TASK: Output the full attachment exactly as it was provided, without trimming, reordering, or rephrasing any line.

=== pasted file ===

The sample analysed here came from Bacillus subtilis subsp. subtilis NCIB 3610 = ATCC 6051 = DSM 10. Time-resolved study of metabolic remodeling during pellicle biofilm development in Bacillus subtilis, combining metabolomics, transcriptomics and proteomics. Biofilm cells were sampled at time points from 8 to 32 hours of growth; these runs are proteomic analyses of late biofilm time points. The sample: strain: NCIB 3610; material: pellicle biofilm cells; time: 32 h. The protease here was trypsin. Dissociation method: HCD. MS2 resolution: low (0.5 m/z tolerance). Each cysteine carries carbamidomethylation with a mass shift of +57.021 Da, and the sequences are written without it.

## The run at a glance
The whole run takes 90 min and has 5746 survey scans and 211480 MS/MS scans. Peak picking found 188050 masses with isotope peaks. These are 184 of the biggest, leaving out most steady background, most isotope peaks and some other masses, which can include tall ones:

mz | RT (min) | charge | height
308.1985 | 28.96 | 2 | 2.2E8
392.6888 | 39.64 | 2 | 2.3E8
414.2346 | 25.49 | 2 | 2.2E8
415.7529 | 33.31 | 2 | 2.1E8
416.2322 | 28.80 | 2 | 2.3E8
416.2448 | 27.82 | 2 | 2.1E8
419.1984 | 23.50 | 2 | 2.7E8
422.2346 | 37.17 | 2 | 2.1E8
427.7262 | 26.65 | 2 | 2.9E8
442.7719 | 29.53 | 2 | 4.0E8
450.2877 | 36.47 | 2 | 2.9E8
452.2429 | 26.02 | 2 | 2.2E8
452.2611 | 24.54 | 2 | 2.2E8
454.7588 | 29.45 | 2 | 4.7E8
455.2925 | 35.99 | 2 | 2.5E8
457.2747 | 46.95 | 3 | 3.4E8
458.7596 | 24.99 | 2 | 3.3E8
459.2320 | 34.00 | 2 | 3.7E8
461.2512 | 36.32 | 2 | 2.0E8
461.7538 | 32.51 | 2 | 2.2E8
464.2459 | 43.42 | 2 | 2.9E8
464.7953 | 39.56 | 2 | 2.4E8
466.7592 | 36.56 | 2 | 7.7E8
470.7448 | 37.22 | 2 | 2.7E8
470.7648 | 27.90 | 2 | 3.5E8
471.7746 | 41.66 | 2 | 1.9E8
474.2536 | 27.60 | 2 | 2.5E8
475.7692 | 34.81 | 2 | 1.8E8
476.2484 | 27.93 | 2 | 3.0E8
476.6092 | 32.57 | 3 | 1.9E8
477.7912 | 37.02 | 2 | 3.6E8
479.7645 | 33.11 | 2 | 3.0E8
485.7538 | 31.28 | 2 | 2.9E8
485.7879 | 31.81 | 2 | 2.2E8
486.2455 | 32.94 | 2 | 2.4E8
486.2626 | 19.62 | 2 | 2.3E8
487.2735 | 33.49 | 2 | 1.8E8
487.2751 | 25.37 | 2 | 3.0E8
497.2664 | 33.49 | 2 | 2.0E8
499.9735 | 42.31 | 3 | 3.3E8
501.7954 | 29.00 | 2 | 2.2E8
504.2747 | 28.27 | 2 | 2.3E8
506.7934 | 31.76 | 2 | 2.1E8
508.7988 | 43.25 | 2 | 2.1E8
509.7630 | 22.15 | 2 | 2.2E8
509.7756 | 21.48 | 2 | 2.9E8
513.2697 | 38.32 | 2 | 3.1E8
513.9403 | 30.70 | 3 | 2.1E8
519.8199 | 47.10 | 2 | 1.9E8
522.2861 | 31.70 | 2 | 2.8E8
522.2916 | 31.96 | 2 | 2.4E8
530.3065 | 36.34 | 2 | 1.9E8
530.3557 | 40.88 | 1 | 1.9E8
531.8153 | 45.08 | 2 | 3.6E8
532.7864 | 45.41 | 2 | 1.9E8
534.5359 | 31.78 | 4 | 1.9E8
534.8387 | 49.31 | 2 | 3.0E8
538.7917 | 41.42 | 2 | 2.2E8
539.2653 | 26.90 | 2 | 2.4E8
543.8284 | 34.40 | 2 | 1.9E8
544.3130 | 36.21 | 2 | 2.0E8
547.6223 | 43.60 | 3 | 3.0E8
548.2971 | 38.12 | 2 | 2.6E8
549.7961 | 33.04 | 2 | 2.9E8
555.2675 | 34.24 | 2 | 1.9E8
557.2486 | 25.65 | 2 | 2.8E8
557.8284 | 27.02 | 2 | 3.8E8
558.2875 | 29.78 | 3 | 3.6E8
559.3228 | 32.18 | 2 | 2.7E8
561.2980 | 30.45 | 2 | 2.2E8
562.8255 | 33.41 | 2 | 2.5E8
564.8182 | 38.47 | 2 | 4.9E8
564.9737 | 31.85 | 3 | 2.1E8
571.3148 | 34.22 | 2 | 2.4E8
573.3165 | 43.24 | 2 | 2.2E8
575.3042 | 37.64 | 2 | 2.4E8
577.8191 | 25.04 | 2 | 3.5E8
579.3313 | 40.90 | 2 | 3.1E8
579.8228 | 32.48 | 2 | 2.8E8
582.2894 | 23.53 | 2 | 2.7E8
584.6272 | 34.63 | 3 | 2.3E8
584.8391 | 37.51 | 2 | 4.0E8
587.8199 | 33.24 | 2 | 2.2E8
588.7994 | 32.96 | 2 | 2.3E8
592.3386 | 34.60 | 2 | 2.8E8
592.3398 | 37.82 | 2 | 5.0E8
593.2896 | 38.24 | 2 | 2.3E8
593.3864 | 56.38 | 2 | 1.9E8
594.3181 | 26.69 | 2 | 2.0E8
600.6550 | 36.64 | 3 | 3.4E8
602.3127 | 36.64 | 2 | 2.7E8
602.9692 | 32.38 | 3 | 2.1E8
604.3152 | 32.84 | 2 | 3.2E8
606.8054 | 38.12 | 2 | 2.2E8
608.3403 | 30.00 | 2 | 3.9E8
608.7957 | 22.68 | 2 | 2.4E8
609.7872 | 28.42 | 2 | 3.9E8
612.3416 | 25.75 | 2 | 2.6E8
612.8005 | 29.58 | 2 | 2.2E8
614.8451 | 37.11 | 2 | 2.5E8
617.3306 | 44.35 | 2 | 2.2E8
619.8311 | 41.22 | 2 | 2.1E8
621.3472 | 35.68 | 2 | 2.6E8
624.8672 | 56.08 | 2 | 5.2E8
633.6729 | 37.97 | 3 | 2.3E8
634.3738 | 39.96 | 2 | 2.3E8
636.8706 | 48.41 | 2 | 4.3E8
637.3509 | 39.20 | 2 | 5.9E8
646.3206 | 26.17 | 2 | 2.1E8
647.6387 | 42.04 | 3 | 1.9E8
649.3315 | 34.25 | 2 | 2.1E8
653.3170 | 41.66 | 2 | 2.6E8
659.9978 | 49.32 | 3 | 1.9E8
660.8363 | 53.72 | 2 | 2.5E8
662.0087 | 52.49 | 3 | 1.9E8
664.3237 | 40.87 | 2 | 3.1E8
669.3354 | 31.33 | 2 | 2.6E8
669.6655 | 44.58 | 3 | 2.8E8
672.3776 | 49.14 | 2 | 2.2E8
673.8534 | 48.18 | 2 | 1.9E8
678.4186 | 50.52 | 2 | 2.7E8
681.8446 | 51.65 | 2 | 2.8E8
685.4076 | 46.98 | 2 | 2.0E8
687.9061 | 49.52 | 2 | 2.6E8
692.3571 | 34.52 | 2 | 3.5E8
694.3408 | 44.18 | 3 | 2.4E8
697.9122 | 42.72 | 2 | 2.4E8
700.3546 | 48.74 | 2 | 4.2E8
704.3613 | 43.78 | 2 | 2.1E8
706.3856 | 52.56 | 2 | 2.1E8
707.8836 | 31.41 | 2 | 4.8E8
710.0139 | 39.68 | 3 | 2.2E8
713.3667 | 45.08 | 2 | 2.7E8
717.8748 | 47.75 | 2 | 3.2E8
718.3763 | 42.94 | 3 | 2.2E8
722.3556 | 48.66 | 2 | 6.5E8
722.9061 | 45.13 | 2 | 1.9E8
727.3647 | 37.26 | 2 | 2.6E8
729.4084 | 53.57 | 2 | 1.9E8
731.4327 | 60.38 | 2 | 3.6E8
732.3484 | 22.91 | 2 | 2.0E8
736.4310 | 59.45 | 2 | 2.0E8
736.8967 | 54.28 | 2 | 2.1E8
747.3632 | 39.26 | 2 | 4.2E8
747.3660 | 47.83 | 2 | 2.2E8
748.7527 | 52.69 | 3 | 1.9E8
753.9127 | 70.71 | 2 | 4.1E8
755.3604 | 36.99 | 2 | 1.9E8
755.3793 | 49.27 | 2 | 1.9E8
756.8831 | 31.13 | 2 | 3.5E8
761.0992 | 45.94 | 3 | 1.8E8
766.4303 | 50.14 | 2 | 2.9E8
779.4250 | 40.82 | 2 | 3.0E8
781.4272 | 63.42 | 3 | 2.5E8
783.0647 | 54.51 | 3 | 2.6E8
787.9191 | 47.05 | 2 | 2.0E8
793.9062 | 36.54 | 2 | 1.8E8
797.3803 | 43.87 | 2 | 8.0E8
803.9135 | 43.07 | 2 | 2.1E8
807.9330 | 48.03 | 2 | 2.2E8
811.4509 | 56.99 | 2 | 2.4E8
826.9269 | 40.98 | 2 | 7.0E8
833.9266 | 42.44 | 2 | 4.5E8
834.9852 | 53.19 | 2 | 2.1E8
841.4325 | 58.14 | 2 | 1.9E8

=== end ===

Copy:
The sample analysed here came from Bacillus subtilis subsp. subtilis NCIB 3610 = ATCC 6051 = DSM 10. Time-resolved study of metabolic remodeling during pellicle biofilm development in Bacillus subtilis, combining metabolomics, transcriptomics and proteomics. Biofilm cells were sampled at time points from 8 to 32 hours of growth; these runs are proteomic analyses of late biofilm time points. The sample: strain: NCIB 3610; material: pellicle biofilm cells; time: 32 h. The protease here was trypsin. Dissociation method: HCD. MS2 resolution: low (0.5 m/z tolerance). Each cysteine carries carbamidomethylation with a mass shift of +57.021 Da, and the sequences are written without it.

## The run at a glance
The whole run takes 90 min and has 5746 survey scans and 211480 MS/MS scans. Peak picking found 188050 masses with isotope peaks. These are 184 of the biggest, leaving out most steady background, most isotope peaks and some other masses, which can include tall ones:

mz | RT (min) | charge | height
308.1985 | 28.96 | 2 | 2.2E8
392.6888 | 39.64 | 2 | 2.3E8
414.2346 | 25.49 | 2 | 2.2E8
415.7529 | 33.31 | 2 | 2.1E8
416.2322 | 28.80 | 2 | 2.3E8
416.2448 | 27.82 | 2 | 2.1E8
419.1984 | 23.50 | 2 | 2.7E8
422.2346 | 37.17 | 2 | 2.1E8
427.7262 | 26.65 | 2 | 2.9E8
442.7719 | 29.53 | 2 | 4.0E8
450.2877 | 36.47 | 2 | 2.9E8
452.2429 | 26.02 | 2 | 2.2E8
452.2611 | 24.54 | 2 | 2.2E8
454.7588 | 29.45 | 2 | 4.7E8
455.2925 | 35.99 | 2 | 2.5E8
457.2747 | 46.95 | 3 | 3.4E8
458.7596 | 24.99 | 2 | 3.3E8
459.2320 | 34.00 | 2 | 3.7E8
461.2512 | 36.32 | 2 | 2.0E8
461.7538 | 32.51 | 2 | 2.2E8
464.2459 | 43.42 | 2 | 2.9E8
464.7953 | 39.56 | 2 | 2.4E8
466.7592 | 36.56 | 2 | 7.7E8
470.7448 | 37.22 | 2 | 2.7E8
470.7648 | 27.90 | 2 | 3.5E8
471.7746 | 41.66 | 2 | 1.9E8
474.2536 | 27.60 | 2 | 2.5E8
475.7692 | 34.81 | 2 | 1.8E8
476.2484 | 27.93 | 2 | 3.0E8
476.6092 | 32.57 | 3 | 1.9E8
477.7912 | 37.02 | 2 | 3.6E8
479.7645 | 33.11 | 2 | 3.0E8
485.7538 | 31.28 | 2 | 2.9E8
485.7879 | 31.81 | 2 | 2.2E8
486.2455 | 32.94 | 2 | 2.4E8
486.2626 | 19.62 | 2 | 2.3E8
487.2735 | 33.49 | 2 | 1.8E8
487.2751 | 25.37 | 2 | 3.0E8
497.2664 | 33.49 | 2 | 2.0E8
499.9735 | 42.31 | 3 | 3.3E8
501.7954 | 29.00 | 2 | 2.2E8
504.2747 | 28.27 | 2 | 2.3E8
506.7934 | 31.76 | 2 | 2.1E8
508.7988 | 43.25 | 2 | 2.1E8
509.7630 | 22.15 | 2 | 2.2E8
509.7756 | 21.48 | 2 | 2.9E8
513.2697 | 38.32 | 2 | 3.1E8
513.9403 | 30.70 | 3 | 2.1E8
519.8199 | 47.10 | 2 | 1.9E8
522.2861 | 31.70 | 2 | 2.8E8
522.2916 | 31.96 | 2 | 2.4E8
530.3065 | 36.34 | 2 | 1.9E8
530.3557 | 40.88 | 1 | 1.9E8
531.8153 | 45.08 | 2 | 3.6E8
532.7864 | 45.41 | 2 | 1.9E8
534.5359 | 31.78 | 4 | 1.9E8
534.8387 | 49.31 | 2 | 3.0E8
538.7917 | 41.42 | 2 | 2.2E8
539.2653 | 26.90 | 2 | 2.4E8
543.8284 | 34.40 | 2 | 1.9E8
544.3130 | 36.21 | 2 | 2.0E8
547.6223 | 43.60 | 3 | 3.0E8
548.2971 | 38.12 | 2 | 2.6E8
549.7961 | 33.04 | 2 | 2.9E8
555.2675 | 34.24 | 2 | 1.9E8
557.2486 | 25.65 | 2 | 2.8E8
557.8284 | 27.02 | 2 | 3.8E8
558.2875 | 29.78 | 3 | 3.6E8
559.3228 | 32.18 | 2 | 2.7E8
561.2980 | 30.45 | 2 | 2.2E8
562.8255 | 33.41 | 2 | 2.5E8
564.8182 | 38.47 | 2 | 4.9E8
564.9737 | 31.85 | 3 | 2.1E8
571.3148 | 34.22 | 2 | 2.4E8
573.3165 | 43.24 | 2 | 2.2E8
575.3042 | 37.64 | 2 | 2.4E8
577.8191 | 25.04 | 2 | 3.5E8
579.3313 | 40.90 | 2 | 3.1E8
579.8228 | 32.48 | 2 | 2.8E8
582.2894 | 23.53 | 2 | 2.7E8
584.6272 | 34.63 | 3 | 2.3E8
584.8391 | 37.51 | 2 | 4.0E8
587.8199 | 33.24 | 2 | 2.2E8
588.7994 | 32.96 | 2 | 2.3E8
592.3386 | 34.60 | 2 | 2.8E8
592.3398 | 37.82 | 2 | 5.0E8
593.2896 | 38.24 | 2 | 2.3E8
593.3864 | 56.38 | 2 | 1.9E8
594.3181 | 26.69 | 2 | 2.0E8
600.6550 | 36.64 | 3 | 3.4E8
602.3127 | 36.64 | 2 | 2.7E8
602.9692 | 32.38 | 3 | 2.1E8
604.3152 | 32.84 | 2 | 3.2E8
606.8054 | 38.12 | 2 | 2.2E8
608.3403 | 30.00 | 2 | 3.9E8
608.7957 | 22.68 | 2 | 2.4E8
609.7872 | 28.42 | 2 | 3.9E8
612.3416 | 25.75 | 2 | 2.6E8
612.8005 | 29.58 | 2 | 2.2E8
614.8451 | 37.11 | 2 | 2.5E8
617.3306 | 44.35 | 2 | 2.2E8
619.8311 | 41.22 | 2 | 2.1E8
621.3472 | 35.68 | 2 | 2.6E8
624.8672 | 56.08 | 2 | 5.2E8
633.6729 | 37.97 | 3 | 2.3E8
634.3738 | 39.96 | 2 | 2.3E8
636.8706 | 48.41 | 2 | 4.3E8
637.3509 | 39.20 | 2 | 5.9E8
646.3206 | 26.17 | 2 | 2.1E8
647.6387 | 42.04 | 3 | 1.9E8
649.3315 | 34.25 | 2 | 2.1E8
653.3170 | 41.66 | 2 | 2.6E8
659.9978 | 49.32 | 3 | 1.9E8
660.8363 | 53.72 | 2 | 2.5E8
662.0087 | 52.49 | 3 | 1.9E8
664.3237 | 40.87 | 2 | 3.1E8
669.3354 | 31.33 | 2 | 2.6E8
669.6655 | 44.58 | 3 | 2.8E8
672.3776 | 49.14 | 2 | 2.2E8
673.8534 | 48.18 | 2 | 1.9E8
678.4186 | 50.52 | 2 | 2.7E8
681.8446 | 51.65 | 2 | 2.8E8
685.4076 | 46.98 | 2 | 2.0E8
687.9061 | 49.52 | 2 | 2.6E8
692.3571 | 34.52 | 2 | 3.5E8
694.3408 | 44.18 | 3 | 2.4E8
697.9122 | 42.72 | 2 | 2.4E8
700.3546 | 48.74 | 2 | 4.2E8
704.3613 | 43.78 | 2 | 2.1E8
706.3856 | 52.56 | 2 | 2.1E8
707.8836 | 31.41 | 2 | 4.8E8
710.0139 | 39.68 | 3 | 2.2E8
713.3667 | 45.08 | 2 | 2.7E8
717.8748 | 47.75 | 2 | 3.2E8
718.3763 | 42.94 | 3 | 2.2E8
722.3556 | 48.66 | 2 | 6.5E8
722.9061 | 45.13 | 2 | 1.9E8
727.3647 | 37.26 | 2 | 2.6E8
729.4084 | 53.57 | 2 | 1.9E8
731.4327 | 60.38 | 2 | 3.6E8
732.3484 | 22.91 | 2 | 2.0E8
736.4310 | 59.45 | 2 | 2.0E8
736.8967 | 54.28 | 2 | 2.1E8
747.3632 | 39.26 | 2 | 4.2E8
747.3660 | 47.83 | 2 | 2.2E8
748.7527 | 52.69 | 3 | 1.9E8
753.9127 | 70.71 | 2 | 4.1E8
755.3604 | 36.99 | 2 | 1.9E8
755.3793 | 49.27 | 2 | 1.9E8
756.8831 | 31.13 | 2 | 3.5E8
761.0992 | 45.94 | 3 | 1.8E8
766.4303 | 50.14 | 2 | 2.9E8
779.4250 | 40.82 | 2 | 3.0E8
781.4272 | 63.42 | 3 | 2.5E8
783.0647 | 54.51 | 3 | 2.6E8
787.9191 | 47.05 | 2 | 2.0E8
793.9062 | 36.54 | 2 | 1.8E8
797.3803 | 43.87 | 2 | 8.0E8
803.9135 | 43.07 | 2 | 2.1E8
807.9330 | 48.03 | 2 | 2.2E8
811.4509 | 56.99 | 2 | 2.4E8
826.9269 | 40.98 | 2 | 7.0E8
833.9266 | 42.44 | 2 | 4.5E8
834.9852 | 53.19 | 2 | 2.1E8
841.4325 | 58.14 | 2 | 1.9E8